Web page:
After ‘winding road’ to a data science career, Sadie St. Lawrence helps women find a home in the industry

At some point during her first year at Sacramento State, Sadie St. Lawrence ’13 (Psychology) realized she was sick of taking care of rodents.

Sadie St Lawrence

She was working in a lab called “The Neurobiology of Emotional Learning and Memory” and loving the opportunity to learn about science and conduct research. Working with animals? Not so much.

“It was another kind of life crisis where I said, ‘OK, how do I keep the things in my life that I love but get rid of things that don’t bring me joy?’ ” St. Lawrence says. “I honestly don’t even know how I came across data science, but as I read more about it I realized I had some of the core competencies, and then the other ones I thought I could develop.”

Just four years after graduating from Sac State and a little more than a year after earning her master’s degree online from Villanova University, St. Lawrence is the lead data scientist at Rancho Cordova-based VSP, heading up efforts at the United States’ largest vision insurance company to develop data-driven solutions to a variety of business challenges.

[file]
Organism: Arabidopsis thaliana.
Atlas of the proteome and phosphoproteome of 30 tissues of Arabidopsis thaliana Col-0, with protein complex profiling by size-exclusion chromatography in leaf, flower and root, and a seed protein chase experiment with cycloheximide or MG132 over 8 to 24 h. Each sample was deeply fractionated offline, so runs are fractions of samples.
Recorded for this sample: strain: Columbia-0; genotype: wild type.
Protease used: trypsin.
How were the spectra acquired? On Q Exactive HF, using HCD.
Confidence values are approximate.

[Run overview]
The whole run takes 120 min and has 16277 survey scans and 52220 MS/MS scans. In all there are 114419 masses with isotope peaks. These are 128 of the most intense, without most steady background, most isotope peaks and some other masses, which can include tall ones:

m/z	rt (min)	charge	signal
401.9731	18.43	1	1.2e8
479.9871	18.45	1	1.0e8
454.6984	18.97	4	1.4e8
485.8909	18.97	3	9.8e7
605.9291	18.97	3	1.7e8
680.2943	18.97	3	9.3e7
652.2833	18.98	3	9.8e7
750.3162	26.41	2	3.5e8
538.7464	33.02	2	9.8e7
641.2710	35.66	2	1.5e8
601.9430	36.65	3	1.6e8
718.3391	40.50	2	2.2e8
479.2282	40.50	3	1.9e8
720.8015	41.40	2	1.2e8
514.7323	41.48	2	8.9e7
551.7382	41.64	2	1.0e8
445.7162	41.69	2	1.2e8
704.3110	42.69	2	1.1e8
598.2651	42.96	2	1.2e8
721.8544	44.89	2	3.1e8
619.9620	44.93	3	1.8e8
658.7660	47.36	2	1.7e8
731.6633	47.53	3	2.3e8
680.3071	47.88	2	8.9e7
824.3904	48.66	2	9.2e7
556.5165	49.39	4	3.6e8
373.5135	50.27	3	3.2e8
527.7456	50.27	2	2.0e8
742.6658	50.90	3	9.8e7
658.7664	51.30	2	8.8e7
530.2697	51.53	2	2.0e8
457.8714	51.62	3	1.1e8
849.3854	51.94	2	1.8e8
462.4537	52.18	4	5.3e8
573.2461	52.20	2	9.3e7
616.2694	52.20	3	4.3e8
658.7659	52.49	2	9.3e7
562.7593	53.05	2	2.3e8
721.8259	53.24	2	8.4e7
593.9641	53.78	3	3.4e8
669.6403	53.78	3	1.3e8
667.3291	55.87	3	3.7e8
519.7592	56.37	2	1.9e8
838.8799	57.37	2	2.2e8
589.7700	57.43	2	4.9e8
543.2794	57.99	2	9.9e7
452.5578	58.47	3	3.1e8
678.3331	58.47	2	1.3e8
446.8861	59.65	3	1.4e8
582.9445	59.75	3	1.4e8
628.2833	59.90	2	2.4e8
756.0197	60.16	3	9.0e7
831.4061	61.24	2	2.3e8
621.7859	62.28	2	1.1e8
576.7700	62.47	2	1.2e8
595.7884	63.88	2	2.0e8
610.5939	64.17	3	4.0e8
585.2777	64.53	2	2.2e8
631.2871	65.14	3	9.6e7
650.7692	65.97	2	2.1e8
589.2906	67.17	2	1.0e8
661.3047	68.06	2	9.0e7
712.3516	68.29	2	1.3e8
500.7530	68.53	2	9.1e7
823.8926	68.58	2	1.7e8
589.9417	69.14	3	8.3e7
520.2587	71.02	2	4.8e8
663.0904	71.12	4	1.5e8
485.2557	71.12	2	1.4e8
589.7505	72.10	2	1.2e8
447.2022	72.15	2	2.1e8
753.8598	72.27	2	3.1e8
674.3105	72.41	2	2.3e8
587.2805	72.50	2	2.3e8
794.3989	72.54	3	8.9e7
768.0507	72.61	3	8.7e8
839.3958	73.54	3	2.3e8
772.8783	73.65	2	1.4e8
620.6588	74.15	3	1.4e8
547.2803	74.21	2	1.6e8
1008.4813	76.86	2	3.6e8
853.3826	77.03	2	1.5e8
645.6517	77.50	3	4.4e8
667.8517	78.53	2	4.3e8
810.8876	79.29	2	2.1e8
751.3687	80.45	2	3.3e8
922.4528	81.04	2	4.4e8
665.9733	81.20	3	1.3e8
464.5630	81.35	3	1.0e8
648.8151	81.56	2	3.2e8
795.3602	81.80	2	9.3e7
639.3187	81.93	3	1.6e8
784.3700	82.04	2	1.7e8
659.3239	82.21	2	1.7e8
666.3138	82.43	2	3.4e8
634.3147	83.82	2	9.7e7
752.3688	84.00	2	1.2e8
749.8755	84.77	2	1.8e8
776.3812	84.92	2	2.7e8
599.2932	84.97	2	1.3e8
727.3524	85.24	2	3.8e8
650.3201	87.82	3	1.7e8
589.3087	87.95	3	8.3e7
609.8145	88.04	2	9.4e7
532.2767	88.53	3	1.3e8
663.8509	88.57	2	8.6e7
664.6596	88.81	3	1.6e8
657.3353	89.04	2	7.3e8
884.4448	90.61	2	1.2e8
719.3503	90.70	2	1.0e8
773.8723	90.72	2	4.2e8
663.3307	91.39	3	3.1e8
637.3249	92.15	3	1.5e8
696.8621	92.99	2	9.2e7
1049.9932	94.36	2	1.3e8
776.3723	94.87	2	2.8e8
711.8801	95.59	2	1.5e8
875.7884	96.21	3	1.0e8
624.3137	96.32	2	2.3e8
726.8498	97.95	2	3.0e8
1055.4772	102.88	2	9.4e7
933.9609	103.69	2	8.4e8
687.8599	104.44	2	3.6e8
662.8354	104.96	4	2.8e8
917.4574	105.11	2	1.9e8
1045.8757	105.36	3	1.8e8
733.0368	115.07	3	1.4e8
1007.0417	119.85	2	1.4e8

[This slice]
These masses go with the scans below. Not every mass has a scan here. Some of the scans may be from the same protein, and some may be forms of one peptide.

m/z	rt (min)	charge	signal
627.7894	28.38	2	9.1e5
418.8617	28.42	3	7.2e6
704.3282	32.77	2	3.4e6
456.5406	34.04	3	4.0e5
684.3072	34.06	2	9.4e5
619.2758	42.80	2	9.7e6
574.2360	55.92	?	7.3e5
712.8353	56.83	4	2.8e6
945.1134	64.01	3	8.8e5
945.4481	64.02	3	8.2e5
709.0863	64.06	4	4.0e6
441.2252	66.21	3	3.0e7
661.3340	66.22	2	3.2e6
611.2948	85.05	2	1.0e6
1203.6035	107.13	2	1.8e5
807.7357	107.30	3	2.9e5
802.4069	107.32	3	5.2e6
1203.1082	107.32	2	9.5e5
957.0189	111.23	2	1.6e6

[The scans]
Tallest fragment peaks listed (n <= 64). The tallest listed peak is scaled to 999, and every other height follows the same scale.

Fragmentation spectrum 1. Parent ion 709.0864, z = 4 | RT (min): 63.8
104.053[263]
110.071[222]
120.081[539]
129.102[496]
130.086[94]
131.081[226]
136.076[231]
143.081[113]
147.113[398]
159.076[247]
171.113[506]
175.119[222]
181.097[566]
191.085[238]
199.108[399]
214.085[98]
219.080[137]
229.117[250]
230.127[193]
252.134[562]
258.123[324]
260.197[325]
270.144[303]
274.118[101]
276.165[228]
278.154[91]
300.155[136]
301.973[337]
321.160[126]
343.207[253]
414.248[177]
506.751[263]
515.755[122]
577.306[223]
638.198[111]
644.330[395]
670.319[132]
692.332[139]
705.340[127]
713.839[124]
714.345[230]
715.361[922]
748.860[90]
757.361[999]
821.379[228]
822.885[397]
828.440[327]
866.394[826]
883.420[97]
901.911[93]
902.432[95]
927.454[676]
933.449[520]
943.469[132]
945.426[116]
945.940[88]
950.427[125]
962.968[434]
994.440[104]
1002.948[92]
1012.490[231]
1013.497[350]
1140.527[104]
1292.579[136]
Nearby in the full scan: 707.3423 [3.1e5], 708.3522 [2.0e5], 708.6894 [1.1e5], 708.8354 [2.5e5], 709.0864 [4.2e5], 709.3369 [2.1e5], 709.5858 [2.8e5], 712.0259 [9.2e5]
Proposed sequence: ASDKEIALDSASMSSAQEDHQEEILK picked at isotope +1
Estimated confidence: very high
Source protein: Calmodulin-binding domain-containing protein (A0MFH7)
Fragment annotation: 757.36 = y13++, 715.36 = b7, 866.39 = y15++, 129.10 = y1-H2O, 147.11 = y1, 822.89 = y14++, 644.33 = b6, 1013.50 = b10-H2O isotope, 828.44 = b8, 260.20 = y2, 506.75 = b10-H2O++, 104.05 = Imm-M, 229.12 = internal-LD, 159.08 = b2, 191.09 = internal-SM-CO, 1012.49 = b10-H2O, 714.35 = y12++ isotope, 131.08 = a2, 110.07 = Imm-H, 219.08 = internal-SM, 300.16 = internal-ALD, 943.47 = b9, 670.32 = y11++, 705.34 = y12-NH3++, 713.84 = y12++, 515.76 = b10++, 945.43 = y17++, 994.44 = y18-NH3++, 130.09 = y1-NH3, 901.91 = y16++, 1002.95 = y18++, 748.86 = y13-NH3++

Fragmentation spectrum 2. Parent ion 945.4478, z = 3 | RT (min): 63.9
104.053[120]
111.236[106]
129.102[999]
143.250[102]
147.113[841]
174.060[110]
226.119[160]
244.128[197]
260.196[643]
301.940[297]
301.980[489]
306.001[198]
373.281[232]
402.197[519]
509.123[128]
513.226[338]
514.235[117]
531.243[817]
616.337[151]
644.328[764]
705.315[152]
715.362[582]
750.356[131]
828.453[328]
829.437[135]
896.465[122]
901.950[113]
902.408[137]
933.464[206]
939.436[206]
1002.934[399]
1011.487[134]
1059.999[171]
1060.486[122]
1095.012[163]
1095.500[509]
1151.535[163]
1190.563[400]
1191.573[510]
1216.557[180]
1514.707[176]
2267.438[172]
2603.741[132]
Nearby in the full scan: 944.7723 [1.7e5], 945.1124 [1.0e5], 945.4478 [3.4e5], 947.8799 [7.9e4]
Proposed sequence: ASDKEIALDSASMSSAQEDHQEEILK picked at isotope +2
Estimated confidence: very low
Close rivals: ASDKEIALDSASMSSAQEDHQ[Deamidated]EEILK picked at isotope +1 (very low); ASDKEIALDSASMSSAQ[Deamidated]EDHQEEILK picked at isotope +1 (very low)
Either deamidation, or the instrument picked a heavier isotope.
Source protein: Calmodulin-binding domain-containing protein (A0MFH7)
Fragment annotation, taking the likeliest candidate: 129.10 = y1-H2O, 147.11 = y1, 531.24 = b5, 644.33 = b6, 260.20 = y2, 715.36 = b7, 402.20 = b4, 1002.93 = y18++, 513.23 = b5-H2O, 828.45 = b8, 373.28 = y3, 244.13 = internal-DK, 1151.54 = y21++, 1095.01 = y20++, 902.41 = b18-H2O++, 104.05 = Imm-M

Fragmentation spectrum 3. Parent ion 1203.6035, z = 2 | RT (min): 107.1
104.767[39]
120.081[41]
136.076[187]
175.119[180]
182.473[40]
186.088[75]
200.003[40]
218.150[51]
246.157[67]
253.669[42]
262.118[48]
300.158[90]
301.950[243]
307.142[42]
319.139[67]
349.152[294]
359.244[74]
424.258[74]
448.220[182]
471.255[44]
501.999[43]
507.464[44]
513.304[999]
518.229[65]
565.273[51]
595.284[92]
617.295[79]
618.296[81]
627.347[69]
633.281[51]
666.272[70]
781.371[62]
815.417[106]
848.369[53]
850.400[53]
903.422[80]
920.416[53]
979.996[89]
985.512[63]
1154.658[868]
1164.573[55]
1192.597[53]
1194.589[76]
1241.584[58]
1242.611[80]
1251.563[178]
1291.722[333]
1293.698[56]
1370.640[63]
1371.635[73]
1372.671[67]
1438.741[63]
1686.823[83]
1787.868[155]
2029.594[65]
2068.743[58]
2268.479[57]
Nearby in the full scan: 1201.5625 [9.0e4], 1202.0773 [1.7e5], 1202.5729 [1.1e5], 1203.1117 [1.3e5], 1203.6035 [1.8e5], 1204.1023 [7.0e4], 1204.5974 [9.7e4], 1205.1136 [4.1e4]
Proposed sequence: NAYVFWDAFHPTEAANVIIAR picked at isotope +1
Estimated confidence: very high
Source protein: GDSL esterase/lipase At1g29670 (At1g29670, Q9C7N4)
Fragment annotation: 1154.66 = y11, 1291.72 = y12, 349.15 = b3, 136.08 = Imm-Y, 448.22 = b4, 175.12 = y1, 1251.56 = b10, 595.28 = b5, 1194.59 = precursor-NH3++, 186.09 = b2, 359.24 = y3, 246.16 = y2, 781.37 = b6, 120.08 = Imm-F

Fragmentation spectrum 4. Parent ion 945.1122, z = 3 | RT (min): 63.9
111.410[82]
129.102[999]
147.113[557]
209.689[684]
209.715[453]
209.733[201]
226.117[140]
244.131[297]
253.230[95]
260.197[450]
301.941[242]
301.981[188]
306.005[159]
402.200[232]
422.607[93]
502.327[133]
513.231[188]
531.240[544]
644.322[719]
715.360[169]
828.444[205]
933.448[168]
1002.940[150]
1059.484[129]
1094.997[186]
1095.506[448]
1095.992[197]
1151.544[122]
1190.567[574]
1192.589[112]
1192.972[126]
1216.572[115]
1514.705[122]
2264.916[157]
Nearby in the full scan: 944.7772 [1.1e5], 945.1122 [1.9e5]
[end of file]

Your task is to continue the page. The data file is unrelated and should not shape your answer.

When she’s not working, St. Lawrence runs the nonprofit she founded two years ago, Women in Data. The organization – which is focused on raising awareness about the field of data science, educating businesses on how they can use data, and helping to advance women in the field – is borne out of her experience both as a woman in a male-dominated industry and as someone who did not realize until later in her education that the career was an option in the first place.

“The only way the field is going to continue to progress is if we continue to create diversity,” she says. “Any time we shut that off, we’re going to see things slow down. I love my work, I love what I do, so I’m just taking my two passions, data and women, and combining them to make them more diverse and make a better work environment for everyone.”